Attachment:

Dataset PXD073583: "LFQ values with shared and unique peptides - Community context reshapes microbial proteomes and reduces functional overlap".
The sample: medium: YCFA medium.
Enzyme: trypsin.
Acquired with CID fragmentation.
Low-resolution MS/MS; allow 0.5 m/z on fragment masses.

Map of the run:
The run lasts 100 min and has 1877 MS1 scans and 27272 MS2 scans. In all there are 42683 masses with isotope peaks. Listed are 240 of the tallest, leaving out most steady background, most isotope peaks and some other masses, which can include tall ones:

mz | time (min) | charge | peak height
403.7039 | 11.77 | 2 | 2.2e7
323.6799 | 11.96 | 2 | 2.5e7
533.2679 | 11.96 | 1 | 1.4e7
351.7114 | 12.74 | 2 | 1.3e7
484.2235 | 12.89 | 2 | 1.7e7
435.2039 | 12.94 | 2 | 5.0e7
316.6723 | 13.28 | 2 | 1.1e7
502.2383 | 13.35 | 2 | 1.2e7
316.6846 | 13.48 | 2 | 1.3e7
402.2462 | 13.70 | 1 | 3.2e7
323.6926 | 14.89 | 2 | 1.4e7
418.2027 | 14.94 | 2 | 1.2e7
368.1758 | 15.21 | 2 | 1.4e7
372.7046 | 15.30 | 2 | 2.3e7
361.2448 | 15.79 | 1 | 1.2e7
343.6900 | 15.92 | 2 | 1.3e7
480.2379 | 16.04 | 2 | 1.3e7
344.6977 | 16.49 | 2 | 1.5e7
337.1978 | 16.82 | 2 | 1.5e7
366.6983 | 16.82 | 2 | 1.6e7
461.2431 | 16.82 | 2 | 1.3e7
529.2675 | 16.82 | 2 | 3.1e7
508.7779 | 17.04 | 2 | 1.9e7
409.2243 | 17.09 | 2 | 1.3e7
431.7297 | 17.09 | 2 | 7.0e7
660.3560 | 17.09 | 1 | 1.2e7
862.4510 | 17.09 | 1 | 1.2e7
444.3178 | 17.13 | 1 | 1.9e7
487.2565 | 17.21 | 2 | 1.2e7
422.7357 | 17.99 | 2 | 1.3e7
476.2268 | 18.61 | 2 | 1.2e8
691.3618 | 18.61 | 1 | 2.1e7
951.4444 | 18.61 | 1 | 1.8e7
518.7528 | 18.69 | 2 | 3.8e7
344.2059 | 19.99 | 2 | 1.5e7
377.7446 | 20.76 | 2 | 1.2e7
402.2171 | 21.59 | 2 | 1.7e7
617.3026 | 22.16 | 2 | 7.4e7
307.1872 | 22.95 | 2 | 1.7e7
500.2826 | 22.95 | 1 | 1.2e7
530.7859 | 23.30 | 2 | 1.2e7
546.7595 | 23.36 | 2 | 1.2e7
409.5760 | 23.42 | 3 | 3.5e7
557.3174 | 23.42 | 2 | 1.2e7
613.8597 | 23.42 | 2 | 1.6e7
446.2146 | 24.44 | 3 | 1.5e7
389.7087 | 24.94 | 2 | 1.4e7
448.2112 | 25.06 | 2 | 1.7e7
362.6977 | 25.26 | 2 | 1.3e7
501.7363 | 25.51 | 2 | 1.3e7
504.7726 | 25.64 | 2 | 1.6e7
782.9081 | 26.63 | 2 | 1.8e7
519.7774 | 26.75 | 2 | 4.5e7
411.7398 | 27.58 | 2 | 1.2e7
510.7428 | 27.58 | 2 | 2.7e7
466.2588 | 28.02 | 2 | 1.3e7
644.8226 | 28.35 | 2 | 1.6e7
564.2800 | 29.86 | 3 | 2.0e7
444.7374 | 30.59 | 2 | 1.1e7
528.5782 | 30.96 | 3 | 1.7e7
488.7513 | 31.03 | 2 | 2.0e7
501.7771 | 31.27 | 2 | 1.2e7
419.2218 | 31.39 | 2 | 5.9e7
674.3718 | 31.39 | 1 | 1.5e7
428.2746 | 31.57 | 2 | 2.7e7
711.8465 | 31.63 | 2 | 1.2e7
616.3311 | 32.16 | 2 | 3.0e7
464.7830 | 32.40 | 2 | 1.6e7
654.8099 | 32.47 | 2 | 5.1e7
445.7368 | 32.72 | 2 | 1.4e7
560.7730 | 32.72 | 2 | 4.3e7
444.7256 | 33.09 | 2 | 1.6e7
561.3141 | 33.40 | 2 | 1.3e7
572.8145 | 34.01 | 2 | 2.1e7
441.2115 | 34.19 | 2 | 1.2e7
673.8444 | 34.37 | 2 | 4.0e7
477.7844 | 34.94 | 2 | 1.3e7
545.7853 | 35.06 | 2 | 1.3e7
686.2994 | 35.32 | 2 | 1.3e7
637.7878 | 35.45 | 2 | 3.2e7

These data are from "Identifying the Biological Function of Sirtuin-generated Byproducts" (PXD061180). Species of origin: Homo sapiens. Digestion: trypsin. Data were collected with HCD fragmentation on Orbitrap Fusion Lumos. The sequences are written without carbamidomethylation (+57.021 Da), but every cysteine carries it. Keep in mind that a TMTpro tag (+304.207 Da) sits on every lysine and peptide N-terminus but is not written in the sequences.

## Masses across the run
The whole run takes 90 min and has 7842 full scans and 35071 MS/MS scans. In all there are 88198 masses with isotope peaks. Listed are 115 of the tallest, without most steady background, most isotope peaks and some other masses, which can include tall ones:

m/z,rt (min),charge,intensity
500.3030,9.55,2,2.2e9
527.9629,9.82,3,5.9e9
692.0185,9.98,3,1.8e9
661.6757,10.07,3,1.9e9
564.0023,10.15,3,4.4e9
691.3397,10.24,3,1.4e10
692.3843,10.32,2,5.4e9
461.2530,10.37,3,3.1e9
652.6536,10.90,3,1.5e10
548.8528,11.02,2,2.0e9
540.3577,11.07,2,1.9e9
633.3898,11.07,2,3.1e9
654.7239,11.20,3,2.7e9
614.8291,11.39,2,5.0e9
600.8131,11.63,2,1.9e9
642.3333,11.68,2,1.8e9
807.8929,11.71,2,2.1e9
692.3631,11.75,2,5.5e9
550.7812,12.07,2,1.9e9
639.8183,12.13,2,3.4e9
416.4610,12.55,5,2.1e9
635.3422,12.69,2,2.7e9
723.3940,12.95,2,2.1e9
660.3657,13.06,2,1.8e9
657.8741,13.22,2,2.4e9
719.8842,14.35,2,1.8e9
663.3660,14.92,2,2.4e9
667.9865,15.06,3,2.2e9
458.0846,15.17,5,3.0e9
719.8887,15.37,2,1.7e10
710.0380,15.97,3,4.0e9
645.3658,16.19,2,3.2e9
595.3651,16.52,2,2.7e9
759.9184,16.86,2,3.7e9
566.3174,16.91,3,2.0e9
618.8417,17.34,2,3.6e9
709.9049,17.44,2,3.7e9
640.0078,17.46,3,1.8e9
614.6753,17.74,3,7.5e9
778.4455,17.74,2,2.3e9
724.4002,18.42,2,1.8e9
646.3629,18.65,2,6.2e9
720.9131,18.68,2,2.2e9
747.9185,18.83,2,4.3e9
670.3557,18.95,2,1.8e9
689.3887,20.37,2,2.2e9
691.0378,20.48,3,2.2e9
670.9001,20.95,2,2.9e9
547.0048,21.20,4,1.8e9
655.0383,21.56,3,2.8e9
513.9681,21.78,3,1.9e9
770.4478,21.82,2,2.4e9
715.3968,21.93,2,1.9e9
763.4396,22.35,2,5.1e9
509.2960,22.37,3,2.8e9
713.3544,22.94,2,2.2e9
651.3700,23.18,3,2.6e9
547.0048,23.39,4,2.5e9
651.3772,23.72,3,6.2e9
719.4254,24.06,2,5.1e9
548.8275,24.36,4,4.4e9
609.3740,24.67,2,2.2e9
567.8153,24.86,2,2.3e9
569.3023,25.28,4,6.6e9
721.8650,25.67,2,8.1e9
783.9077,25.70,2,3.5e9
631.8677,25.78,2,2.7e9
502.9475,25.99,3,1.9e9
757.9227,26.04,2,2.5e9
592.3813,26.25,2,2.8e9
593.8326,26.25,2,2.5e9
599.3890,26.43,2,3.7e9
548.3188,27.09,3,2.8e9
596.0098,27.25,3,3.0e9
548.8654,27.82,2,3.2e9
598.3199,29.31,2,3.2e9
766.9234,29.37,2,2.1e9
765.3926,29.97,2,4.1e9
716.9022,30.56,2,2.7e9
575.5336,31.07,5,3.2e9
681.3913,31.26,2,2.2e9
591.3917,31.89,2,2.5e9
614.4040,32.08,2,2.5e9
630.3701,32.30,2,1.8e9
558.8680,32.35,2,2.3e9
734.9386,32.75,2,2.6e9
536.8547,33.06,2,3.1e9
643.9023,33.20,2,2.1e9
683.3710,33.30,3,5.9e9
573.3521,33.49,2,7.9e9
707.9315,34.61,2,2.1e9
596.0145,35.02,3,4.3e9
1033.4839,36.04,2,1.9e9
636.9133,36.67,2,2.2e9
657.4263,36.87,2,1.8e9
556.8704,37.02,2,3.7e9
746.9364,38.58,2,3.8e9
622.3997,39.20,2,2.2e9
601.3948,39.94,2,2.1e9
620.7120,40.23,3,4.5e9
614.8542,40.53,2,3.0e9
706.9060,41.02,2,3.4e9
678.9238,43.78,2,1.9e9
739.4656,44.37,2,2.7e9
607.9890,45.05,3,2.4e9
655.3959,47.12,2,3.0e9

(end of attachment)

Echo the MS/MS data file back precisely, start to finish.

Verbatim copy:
Dataset PXD073583: "LFQ values with shared and unique peptides - Community context reshapes microbial proteomes and reduces functional overlap".
The sample: medium: YCFA medium.
Enzyme: trypsin.
Acquired with CID fragmentation.
Low-resolution MS/MS; allow 0.5 m/z on fragment masses.

Map of the run:
The run lasts 100 min and has 1877 MS1 scans and 27272 MS2 scans. In all there are 42683 masses with isotope peaks. Listed are 240 of the tallest, leaving out most steady background, most isotope peaks and some other masses, which can include tall ones:

mz | time (min) | charge | peak height
403.7039 | 11.77 | 2 | 2.2e7
323.6799 | 11.96 | 2 | 2.5e7
533.2679 | 11.96 | 1 | 1.4e7
351.7114 | 12.74 | 2 | 1.3e7
484.2235 | 12.89 | 2 | 1.7e7
435.2039 | 12.94 | 2 | 5.0e7
316.6723 | 13.28 | 2 | 1.1e7
502.2383 | 13.35 | 2 | 1.2e7
316.6846 | 13.48 | 2 | 1.3e7
402.2462 | 13.70 | 1 | 3.2e7
323.6926 | 14.89 | 2 | 1.4e7
418.2027 | 14.94 | 2 | 1.2e7
368.1758 | 15.21 | 2 | 1.4e7
372.7046 | 15.30 | 2 | 2.3e7
361.2448 | 15.79 | 1 | 1.2e7
343.6900 | 15.92 | 2 | 1.3e7
480.2379 | 16.04 | 2 | 1.3e7
344.6977 | 16.49 | 2 | 1.5e7
337.1978 | 16.82 | 2 | 1.5e7
366.6983 | 16.82 | 2 | 1.6e7
461.2431 | 16.82 | 2 | 1.3e7
529.2675 | 16.82 | 2 | 3.1e7
508.7779 | 17.04 | 2 | 1.9e7
409.2243 | 17.09 | 2 | 1.3e7
431.7297 | 17.09 | 2 | 7.0e7
660.3560 | 17.09 | 1 | 1.2e7
862.4510 | 17.09 | 1 | 1.2e7
444.3178 | 17.13 | 1 | 1.9e7
487.2565 | 17.21 | 2 | 1.2e7
422.7357 | 17.99 | 2 | 1.3e7
476.2268 | 18.61 | 2 | 1.2e8
691.3618 | 18.61 | 1 | 2.1e7
951.4444 | 18.61 | 1 | 1.8e7
518.7528 | 18.69 | 2 | 3.8e7
344.2059 | 19.99 | 2 | 1.5e7
377.7446 | 20.76 | 2 | 1.2e7
402.2171 | 21.59 | 2 | 1.7e7
617.3026 | 22.16 | 2 | 7.4e7
307.1872 | 22.95 | 2 | 1.7e7
500.2826 | 22.95 | 1 | 1.2e7
530.7859 | 23.30 | 2 | 1.2e7
546.7595 | 23.36 | 2 | 1.2e7
409.5760 | 23.42 | 3 | 3.5e7
557.3174 | 23.42 | 2 | 1.2e7
613.8597 | 23.42 | 2 | 1.6e7
446.2146 | 24.44 | 3 | 1.5e7
389.7087 | 24.94 | 2 | 1.4e7
448.2112 | 25.06 | 2 | 1.7e7
362.6977 | 25.26 | 2 | 1.3e7
501.7363 | 25.51 | 2 | 1.3e7
504.7726 | 25.64 | 2 | 1.6e7
782.9081 | 26.63 | 2 | 1.8e7
519.7774 | 26.75 | 2 | 4.5e7
411.7398 | 27.58 | 2 | 1.2e7
510.7428 | 27.58 | 2 | 2.7e7
466.2588 | 28.02 | 2 | 1.3e7
644.8226 | 28.35 | 2 | 1.6e7
564.2800 | 29.86 | 3 | 2.0e7
444.7374 | 30.59 | 2 | 1.1e7
528.5782 | 30.96 | 3 | 1.7e7
488.7513 | 31.03 | 2 | 2.0e7
501.7771 | 31.27 | 2 | 1.2e7
419.2218 | 31.39 | 2 | 5.9e7
674.3718 | 31.39 | 1 | 1.5e7
428.2746 | 31.57 | 2 | 2.7e7
711.8465 | 31.63 | 2 | 1.2e7
616.3311 | 32.16 | 2 | 3.0e7
464.7830 | 32.40 | 2 | 1.6e7
654.8099 | 32.47 | 2 | 5.1e7
445.7368 | 32.72 | 2 | 1.4e7
560.7730 | 32.72 | 2 | 4.3e7
444.7256 | 33.09 | 2 | 1.6e7
561.3141 | 33.40 | 2 | 1.3e7
572.8145 | 34.01 | 2 | 2.1e7
441.2115 | 34.19 | 2 | 1.2e7
673.8444 | 34.37 | 2 | 4.0e7
477.7844 | 34.94 | 2 | 1.3e7
545.7853 | 35.06 | 2 | 1.3e7
686.2994 | 35.32 | 2 | 1.3e7
637.7878 | 35.45 | 2 | 3.2e7

These data are from "Identifying the Biological Function of Sirtuin-generated Byproducts" (PXD061180). Species of origin: Homo sapiens. Digestion: trypsin. Data were collected with HCD fragmentation on Orbitrap Fusion Lumos. The sequences are written without carbamidomethylation (+57.021 Da), but every cysteine carries it. Keep in mind that a TMTpro tag (+304.207 Da) sits on every lysine and peptide N-terminus but is not written in the sequences.

## Masses across the run
The whole run takes 90 min and has 7842 full scans and 35071 MS/MS scans. In all there are 88198 masses with isotope peaks. Listed are 115 of the tallest, without most steady background, most isotope peaks and some other masses, which can include tall ones:

m/z,rt (min),charge,intensity
500.3030,9.55,2,2.2e9
527.9629,9.82,3,5.9e9
692.0185,9.98,3,1.8e9
661.6757,10.07,3,1.9e9
564.0023,10.15,3,4.4e9
691.3397,10.24,3,1.4e10
692.3843,10.32,2,5.4e9
461.2530,10.37,3,3.1e9
652.6536,10.90,3,1.5e10
548.8528,11.02,2,2.0e9
540.3577,11.07,2,1.9e9
633.3898,11.07,2,3.1e9
654.7239,11.20,3,2.7e9
614.8291,11.39,2,5.0e9
600.8131,11.63,2,1.9e9
642.3333,11.68,2,1.8e9
807.8929,11.71,2,2.1e9
692.3631,11.75,2,5.5e9
550.7812,12.07,2,1.9e9
639.8183,12.13,2,3.4e9
416.4610,12.55,5,2.1e9
635.3422,12.69,2,2.7e9
723.3940,12.95,2,2.1e9
660.3657,13.06,2,1.8e9
657.8741,13.22,2,2.4e9
719.8842,14.35,2,1.8e9
663.3660,14.92,2,2.4e9
667.9865,15.06,3,2.2e9
458.0846,15.17,5,3.0e9
719.8887,15.37,2,1.7e10
710.0380,15.97,3,4.0e9
645.3658,16.19,2,3.2e9
595.3651,16.52,2,2.7e9
759.9184,16.86,2,3.7e9
566.3174,16.91,3,2.0e9
618.8417,17.34,2,3.6e9
709.9049,17.44,2,3.7e9
640.0078,17.46,3,1.8e9
614.6753,17.74,3,7.5e9
778.4455,17.74,2,2.3e9
724.4002,18.42,2,1.8e9
646.3629,18.65,2,6.2e9
720.9131,18.68,2,2.2e9
747.9185,18.83,2,4.3e9
670.3557,18.95,2,1.8e9
689.3887,20.37,2,2.2e9
691.0378,20.48,3,2.2e9
670.9001,20.95,2,2.9e9
547.0048,21.20,4,1.8e9
655.0383,21.56,3,2.8e9
513.9681,21.78,3,1.9e9
770.4478,21.82,2,2.4e9
715.3968,21.93,2,1.9e9
763.4396,22.35,2,5.1e9
509.2960,22.37,3,2.8e9
713.3544,22.94,2,2.2e9
651.3700,23.18,3,2.6e9
547.0048,23.39,4,2.5e9
651.3772,23.72,3,6.2e9
719.4254,24.06,2,5.1e9
548.8275,24.36,4,4.4e9
609.3740,24.67,2,2.2e9
567.8153,24.86,2,2.3e9
569.3023,25.28,4,6.6e9
721.8650,25.67,2,8.1e9
783.9077,25.70,2,3.5e9
631.8677,25.78,2,2.7e9
502.9475,25.99,3,1.9e9
757.9227,26.04,2,2.5e9
592.3813,26.25,2,2.8e9
593.8326,26.25,2,2.5e9
599.3890,26.43,2,3.7e9
548.3188,27.09,3,2.8e9
596.0098,27.25,3,3.0e9
548.8654,27.82,2,3.2e9
598.3199,29.31,2,3.2e9
766.9234,29.37,2,2.1e9
765.3926,29.97,2,4.1e9
716.9022,30.56,2,2.7e9
575.5336,31.07,5,3.2e9
681.3913,31.26,2,2.2e9
591.3917,31.89,2,2.5e9
614.4040,32.08,2,2.5e9
630.3701,32.30,2,1.8e9
558.8680,32.35,2,2.3e9
734.9386,32.75,2,2.6e9
536.8547,33.06,2,3.1e9
643.9023,33.20,2,2.1e9
683.3710,33.30,3,5.9e9
573.3521,33.49,2,7.9e9
707.9315,34.61,2,2.1e9
596.0145,35.02,3,4.3e9
1033.4839,36.04,2,1.9e9
636.9133,36.67,2,2.2e9
657.4263,36.87,2,1.8e9
556.8704,37.02,2,3.7e9
746.9364,38.58,2,3.8e9
622.3997,39.20,2,2.2e9
601.3948,39.94,2,2.1e9
620.7120,40.23,3,4.5e9
614.8542,40.53,2,3.0e9
706.9060,41.02,2,3.4e9
678.9238,43.78,2,1.9e9
739.4656,44.37,2,2.7e9
607.9890,45.05,3,2.4e9
655.3959,47.12,2,3.0e9